Sound and image bytes from live media coverage brought the electoral process in the Sistine Chapel to public viewing globally. Catholics were somehow participating in the making of their church history as they held prayer vigils for the election of the 266th Supreme Pontiff from among the 115 multi-racial cardinals gathered under the canopy of Michaelangelo paintings of the Sistine Chapel; waited in front of their television screens for the white smoke, the clangour of the St. Peter’s Basilica bells, the Habeamus Papam announcement, and the appearance of the Pope-elect at the balcony. In synch, the faithful worldwide cheered with those gathered at the Square when Pope Francis, first Jesuit and first non-European head of the church, emerged for his greetings, message and prayer for the city and the world, urbi et orbi.
This real time jubilation was impossible before telegraphy and the Morse Code. Submarine communication cables linked America and Europe for the first time in 1867. That same year, the Spanish authorities laid down the telegraph lines in the country. However, the submarine cables to Hongkong, our link to the outside world, were completed only in 1880.
There were no direct news feed from the Vatican during all those years that the Philippines was a Spanish colony. In the ecclesiastical timeline, those were under the papacy of Pius IV to Leo XIII, the 225th and 256th pope, respectively. News came stamped with the royal seal from Madrid to the Governor Superior or Capitan-General, who was also Vice-Patron of the country when it came to church matters. Whether these seeped down to the faithful in the towns depended on him, the Archbishop, the Corregidor or Alcalde Mayor (provincial governor) and the parish priests. The Filipinos then had only the Doctrina Christiana, the Scriptures in the words of the priests and customary religious rituals to moor their Christian faith. Their church was the visible priest and religious structures and the audible bells signifying births, weddings, deaths and divine rites of Sundays and other days of obligation. They could have known of an archbishop above their cura parocco; but the deaths and succession of popes could have been odd intrusions into their comfortable understanding of church affairs.
Strangely, there was a late celebration of the installation of Cardinal Francesco Xaverio Castiglione as Pius VIII, the 253rd in the papacy, on 31 March 1829, upon the death of his predecessor Leo XII in February.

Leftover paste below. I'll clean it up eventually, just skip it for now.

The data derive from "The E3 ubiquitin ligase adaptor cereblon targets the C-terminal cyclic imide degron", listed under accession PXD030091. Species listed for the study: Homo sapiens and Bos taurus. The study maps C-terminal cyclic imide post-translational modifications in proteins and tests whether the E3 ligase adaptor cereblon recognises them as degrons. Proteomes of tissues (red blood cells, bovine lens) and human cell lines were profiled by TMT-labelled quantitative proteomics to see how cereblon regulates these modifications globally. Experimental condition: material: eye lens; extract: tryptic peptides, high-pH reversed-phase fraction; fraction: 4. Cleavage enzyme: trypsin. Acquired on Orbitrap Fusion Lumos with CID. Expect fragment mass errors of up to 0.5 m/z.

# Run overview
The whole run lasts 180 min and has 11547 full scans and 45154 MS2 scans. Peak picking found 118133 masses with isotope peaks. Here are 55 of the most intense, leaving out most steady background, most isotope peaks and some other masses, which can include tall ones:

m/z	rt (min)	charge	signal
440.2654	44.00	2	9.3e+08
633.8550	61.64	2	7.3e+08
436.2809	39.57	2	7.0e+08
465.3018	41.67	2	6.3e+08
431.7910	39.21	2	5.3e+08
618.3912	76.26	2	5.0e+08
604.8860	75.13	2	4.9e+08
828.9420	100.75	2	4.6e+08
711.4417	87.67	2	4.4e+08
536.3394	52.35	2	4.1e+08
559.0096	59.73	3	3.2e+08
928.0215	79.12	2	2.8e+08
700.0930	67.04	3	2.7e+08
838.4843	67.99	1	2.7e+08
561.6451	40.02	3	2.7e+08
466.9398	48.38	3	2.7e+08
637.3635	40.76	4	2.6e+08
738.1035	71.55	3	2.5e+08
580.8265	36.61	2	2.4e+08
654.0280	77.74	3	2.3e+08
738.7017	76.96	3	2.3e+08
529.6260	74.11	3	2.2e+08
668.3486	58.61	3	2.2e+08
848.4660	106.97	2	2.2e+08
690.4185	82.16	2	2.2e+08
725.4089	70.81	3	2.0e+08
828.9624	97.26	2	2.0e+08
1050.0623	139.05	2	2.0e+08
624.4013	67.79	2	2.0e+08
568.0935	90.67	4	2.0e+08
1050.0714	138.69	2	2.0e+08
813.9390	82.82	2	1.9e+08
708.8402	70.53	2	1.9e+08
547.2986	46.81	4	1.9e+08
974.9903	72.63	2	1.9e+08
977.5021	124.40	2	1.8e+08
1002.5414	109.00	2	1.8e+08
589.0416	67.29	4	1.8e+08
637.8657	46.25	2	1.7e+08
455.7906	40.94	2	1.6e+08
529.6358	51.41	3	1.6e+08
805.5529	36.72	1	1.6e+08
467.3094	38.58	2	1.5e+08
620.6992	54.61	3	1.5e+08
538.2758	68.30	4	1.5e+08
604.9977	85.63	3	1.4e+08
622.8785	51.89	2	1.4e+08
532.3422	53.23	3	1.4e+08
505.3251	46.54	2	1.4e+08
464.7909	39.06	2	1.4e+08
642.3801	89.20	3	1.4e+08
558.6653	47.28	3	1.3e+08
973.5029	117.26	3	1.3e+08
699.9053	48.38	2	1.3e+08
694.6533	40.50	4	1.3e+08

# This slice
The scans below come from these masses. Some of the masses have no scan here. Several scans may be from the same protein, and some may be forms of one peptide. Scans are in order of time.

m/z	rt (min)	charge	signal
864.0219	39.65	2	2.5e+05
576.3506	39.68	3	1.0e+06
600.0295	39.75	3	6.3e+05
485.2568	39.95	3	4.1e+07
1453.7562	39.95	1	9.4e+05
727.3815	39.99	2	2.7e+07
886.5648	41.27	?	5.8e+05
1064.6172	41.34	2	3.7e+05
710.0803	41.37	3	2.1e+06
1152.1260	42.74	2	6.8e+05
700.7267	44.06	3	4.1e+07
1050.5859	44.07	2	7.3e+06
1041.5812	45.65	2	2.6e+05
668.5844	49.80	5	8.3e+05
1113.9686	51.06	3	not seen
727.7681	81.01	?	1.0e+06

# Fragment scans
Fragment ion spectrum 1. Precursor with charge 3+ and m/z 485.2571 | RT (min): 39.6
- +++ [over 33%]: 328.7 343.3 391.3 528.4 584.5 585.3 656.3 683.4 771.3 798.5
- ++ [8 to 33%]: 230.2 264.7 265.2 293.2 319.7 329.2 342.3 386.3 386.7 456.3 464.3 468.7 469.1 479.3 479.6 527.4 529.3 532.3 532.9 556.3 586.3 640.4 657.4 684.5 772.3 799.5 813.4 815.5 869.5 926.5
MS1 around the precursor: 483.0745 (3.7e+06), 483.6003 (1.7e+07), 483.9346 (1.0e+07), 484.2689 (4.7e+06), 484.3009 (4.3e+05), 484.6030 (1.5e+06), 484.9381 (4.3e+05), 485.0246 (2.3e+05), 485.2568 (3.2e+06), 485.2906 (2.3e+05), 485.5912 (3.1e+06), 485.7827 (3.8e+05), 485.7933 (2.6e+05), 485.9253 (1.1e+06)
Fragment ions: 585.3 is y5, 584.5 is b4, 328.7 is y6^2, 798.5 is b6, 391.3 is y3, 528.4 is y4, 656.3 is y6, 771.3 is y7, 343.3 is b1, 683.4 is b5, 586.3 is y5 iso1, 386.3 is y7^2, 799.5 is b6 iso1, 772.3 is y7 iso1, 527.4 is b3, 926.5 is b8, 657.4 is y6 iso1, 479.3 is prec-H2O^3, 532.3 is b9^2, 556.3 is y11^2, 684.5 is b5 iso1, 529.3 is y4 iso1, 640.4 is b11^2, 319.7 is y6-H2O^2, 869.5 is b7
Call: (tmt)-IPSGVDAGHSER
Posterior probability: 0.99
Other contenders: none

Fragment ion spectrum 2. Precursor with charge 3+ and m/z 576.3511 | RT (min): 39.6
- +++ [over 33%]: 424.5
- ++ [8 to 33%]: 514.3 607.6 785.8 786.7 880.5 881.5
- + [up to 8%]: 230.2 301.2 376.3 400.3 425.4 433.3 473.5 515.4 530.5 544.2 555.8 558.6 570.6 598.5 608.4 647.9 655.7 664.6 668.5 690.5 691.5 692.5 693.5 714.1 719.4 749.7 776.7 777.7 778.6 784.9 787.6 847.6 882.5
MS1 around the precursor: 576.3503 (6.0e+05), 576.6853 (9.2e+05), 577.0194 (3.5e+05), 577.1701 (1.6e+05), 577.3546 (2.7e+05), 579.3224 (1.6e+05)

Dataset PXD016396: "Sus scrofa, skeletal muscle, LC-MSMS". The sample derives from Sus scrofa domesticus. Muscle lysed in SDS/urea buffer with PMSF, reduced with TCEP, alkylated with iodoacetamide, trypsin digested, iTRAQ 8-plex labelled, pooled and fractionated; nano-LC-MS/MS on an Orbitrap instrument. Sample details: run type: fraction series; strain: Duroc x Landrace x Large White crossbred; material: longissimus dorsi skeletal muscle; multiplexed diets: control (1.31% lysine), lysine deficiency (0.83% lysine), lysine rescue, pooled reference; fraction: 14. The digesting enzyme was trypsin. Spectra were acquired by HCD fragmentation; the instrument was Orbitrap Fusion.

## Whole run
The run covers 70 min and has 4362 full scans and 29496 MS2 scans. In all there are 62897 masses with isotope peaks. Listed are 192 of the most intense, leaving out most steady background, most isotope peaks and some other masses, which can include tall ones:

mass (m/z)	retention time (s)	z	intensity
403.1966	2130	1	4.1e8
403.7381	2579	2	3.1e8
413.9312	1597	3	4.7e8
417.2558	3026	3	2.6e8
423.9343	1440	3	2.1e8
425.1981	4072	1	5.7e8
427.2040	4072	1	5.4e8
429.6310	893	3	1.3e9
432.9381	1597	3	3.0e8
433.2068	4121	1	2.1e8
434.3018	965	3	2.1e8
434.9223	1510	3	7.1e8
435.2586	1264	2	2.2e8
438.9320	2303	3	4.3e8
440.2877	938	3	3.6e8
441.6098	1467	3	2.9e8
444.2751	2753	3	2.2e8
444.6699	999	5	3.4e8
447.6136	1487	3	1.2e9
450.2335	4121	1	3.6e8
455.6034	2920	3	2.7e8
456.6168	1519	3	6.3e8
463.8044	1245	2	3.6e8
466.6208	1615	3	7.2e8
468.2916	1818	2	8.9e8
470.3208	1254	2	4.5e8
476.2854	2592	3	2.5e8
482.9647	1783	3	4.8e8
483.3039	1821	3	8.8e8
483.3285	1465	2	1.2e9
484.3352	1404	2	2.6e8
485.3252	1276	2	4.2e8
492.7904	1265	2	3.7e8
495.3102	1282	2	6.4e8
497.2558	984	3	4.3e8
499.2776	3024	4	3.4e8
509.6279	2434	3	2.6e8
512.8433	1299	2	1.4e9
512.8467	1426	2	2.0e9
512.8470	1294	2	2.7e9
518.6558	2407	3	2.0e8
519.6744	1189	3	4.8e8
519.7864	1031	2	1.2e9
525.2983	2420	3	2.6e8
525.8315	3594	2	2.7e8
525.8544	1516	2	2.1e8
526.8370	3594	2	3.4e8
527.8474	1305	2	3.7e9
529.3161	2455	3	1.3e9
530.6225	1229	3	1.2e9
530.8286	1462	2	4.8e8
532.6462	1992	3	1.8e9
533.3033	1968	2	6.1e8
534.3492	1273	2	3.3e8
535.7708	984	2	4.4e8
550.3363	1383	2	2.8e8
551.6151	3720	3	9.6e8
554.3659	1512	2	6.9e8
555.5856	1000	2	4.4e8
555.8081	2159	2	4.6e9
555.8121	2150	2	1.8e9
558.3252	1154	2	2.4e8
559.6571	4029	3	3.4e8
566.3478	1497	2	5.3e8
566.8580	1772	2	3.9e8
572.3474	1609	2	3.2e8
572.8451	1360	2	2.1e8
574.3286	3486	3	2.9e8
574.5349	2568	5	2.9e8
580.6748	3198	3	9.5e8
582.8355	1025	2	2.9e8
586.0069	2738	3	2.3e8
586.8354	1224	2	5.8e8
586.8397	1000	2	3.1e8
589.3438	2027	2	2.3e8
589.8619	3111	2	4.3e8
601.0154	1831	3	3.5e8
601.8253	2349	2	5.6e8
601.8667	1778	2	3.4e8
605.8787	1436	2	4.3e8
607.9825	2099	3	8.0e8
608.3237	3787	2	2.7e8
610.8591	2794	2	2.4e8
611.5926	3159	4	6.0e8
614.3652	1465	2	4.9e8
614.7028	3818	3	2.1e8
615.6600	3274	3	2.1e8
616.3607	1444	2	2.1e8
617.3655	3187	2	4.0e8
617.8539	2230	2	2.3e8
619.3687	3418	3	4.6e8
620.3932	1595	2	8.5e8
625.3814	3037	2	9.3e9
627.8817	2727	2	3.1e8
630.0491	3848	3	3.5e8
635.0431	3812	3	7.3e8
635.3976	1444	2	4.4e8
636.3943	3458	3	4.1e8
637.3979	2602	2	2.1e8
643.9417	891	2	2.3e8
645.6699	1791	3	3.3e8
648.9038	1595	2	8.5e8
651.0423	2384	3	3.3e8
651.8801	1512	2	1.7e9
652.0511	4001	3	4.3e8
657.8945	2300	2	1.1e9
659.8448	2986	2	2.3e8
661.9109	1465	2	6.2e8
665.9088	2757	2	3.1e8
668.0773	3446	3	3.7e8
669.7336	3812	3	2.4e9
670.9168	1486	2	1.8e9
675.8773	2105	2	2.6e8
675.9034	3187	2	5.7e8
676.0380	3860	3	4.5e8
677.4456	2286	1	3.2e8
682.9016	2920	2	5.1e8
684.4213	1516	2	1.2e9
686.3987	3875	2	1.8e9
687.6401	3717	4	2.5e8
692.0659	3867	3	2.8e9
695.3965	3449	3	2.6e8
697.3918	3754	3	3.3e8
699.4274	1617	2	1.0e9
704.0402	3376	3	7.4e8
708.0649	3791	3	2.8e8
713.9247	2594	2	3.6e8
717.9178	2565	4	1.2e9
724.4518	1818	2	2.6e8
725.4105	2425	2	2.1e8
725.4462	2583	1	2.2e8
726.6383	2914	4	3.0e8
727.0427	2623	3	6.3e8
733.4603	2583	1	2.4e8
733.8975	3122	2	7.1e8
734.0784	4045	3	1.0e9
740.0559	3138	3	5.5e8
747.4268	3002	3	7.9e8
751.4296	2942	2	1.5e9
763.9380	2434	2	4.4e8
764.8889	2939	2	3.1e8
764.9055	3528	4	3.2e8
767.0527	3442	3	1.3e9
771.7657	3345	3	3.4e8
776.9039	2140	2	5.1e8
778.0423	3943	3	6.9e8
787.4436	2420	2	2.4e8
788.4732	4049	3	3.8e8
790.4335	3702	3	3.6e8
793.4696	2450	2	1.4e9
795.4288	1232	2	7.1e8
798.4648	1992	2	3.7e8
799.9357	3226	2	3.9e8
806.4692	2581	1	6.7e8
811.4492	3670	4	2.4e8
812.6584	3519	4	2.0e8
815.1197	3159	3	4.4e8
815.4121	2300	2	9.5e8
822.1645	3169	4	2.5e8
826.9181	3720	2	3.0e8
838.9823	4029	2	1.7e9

It was already history when the royal order of King Ferdinand VII dated 16 May 1829 reached the Capitan-General in Manila either by the end of that year or in early January 1830. The Archbishopric of Manila, the See of the dioceses of Cebu, Nueva Caceres (Naga) and Nueva Segovia (Vigan), was vacant ever since Hilarion Diez, OSA, died on 07 May 1829, and a cabildo or cathedral chapter was in charge of ecclesiastical matters.
The king called for the exaltation of the new pope. Capitan-General Mariano Ricafort issued a superior decree to the local governments on 18 January 1830 echoing the royal instructions, and asking for the submission of compliance reports from the gobernadorcillos.
We saw the compliance reports from several towns of Zambales at the National Archives. We suppose that similar documents might have been submitted from other provinces esp. those under the archdiocese of Manila.
The gobernadorcillos* first cited in their ‘certified and true testimony’ the regulatory bases of their reports: the royal order from Madrid and the superior decree from Manila, copy of the latter coming into their hands from the Corregidor on 17 February, stemming from the ‘pontification of Cardinal Castiglione who chose the name Pius VIII’, which they disseminated to their people through the usual bandillo or town crier for three days in the last week of that month.
|The report of Don Nicolas Sison, gobernadorcillo of Masinloc.|
Finally, from the short compliance reports, we gather that all the streets and windows of houses in the towns of Cabangan, Masinloc, Sta. Cruz, Subic and Uguit (now Castillejos) were illuminated for three consecutive nights, from the first to the third day of March. On the last day, the solemn Te Deum was sung in the church with the principalia and the common people in attendance. In the capital town of Iba, the Corregidor attended the church service together with his minor officials of justice. In Uguit, being a visita of Subic, there was no priest to say the mass; hence, the people prayed the rosary.
One line said that they have stopped mourning, which could have meant for Leo XII. The lights and the Te Deum were for Pius VIII, but his was a short reign; he died at the end of the year on 31 December 1830.
We have not seen any documented jubilation event afterwards. If ever the Filipino catholic was ordered to celebrate the installation of Pope Gregory XVI on 06 February 1831, that could not have happened until late in the year or in early 1832.
It would be very interesting to see how the Filipino catholics got their news of a papal election when this was first carried by submarine cables and then the radio waves.
* Gobernadorcillos in 1830:
- Sta. Cruz: Don Juan de San Antonio
- Masinloc: Don Nicolas Sison
- Palauig: Don Andres de San Juan
- Iba: Don Vicente Fernandez
- Botolan: Don Domingo Felix
- Cabangan: Don Miguel Sto. Tomas
- Uguit: Don Theodorico Perez
- Subic: Don Clemente Mendigoren
Ereccion de Pueblos, Zambales (1826-1862). National Archives of the Philippines.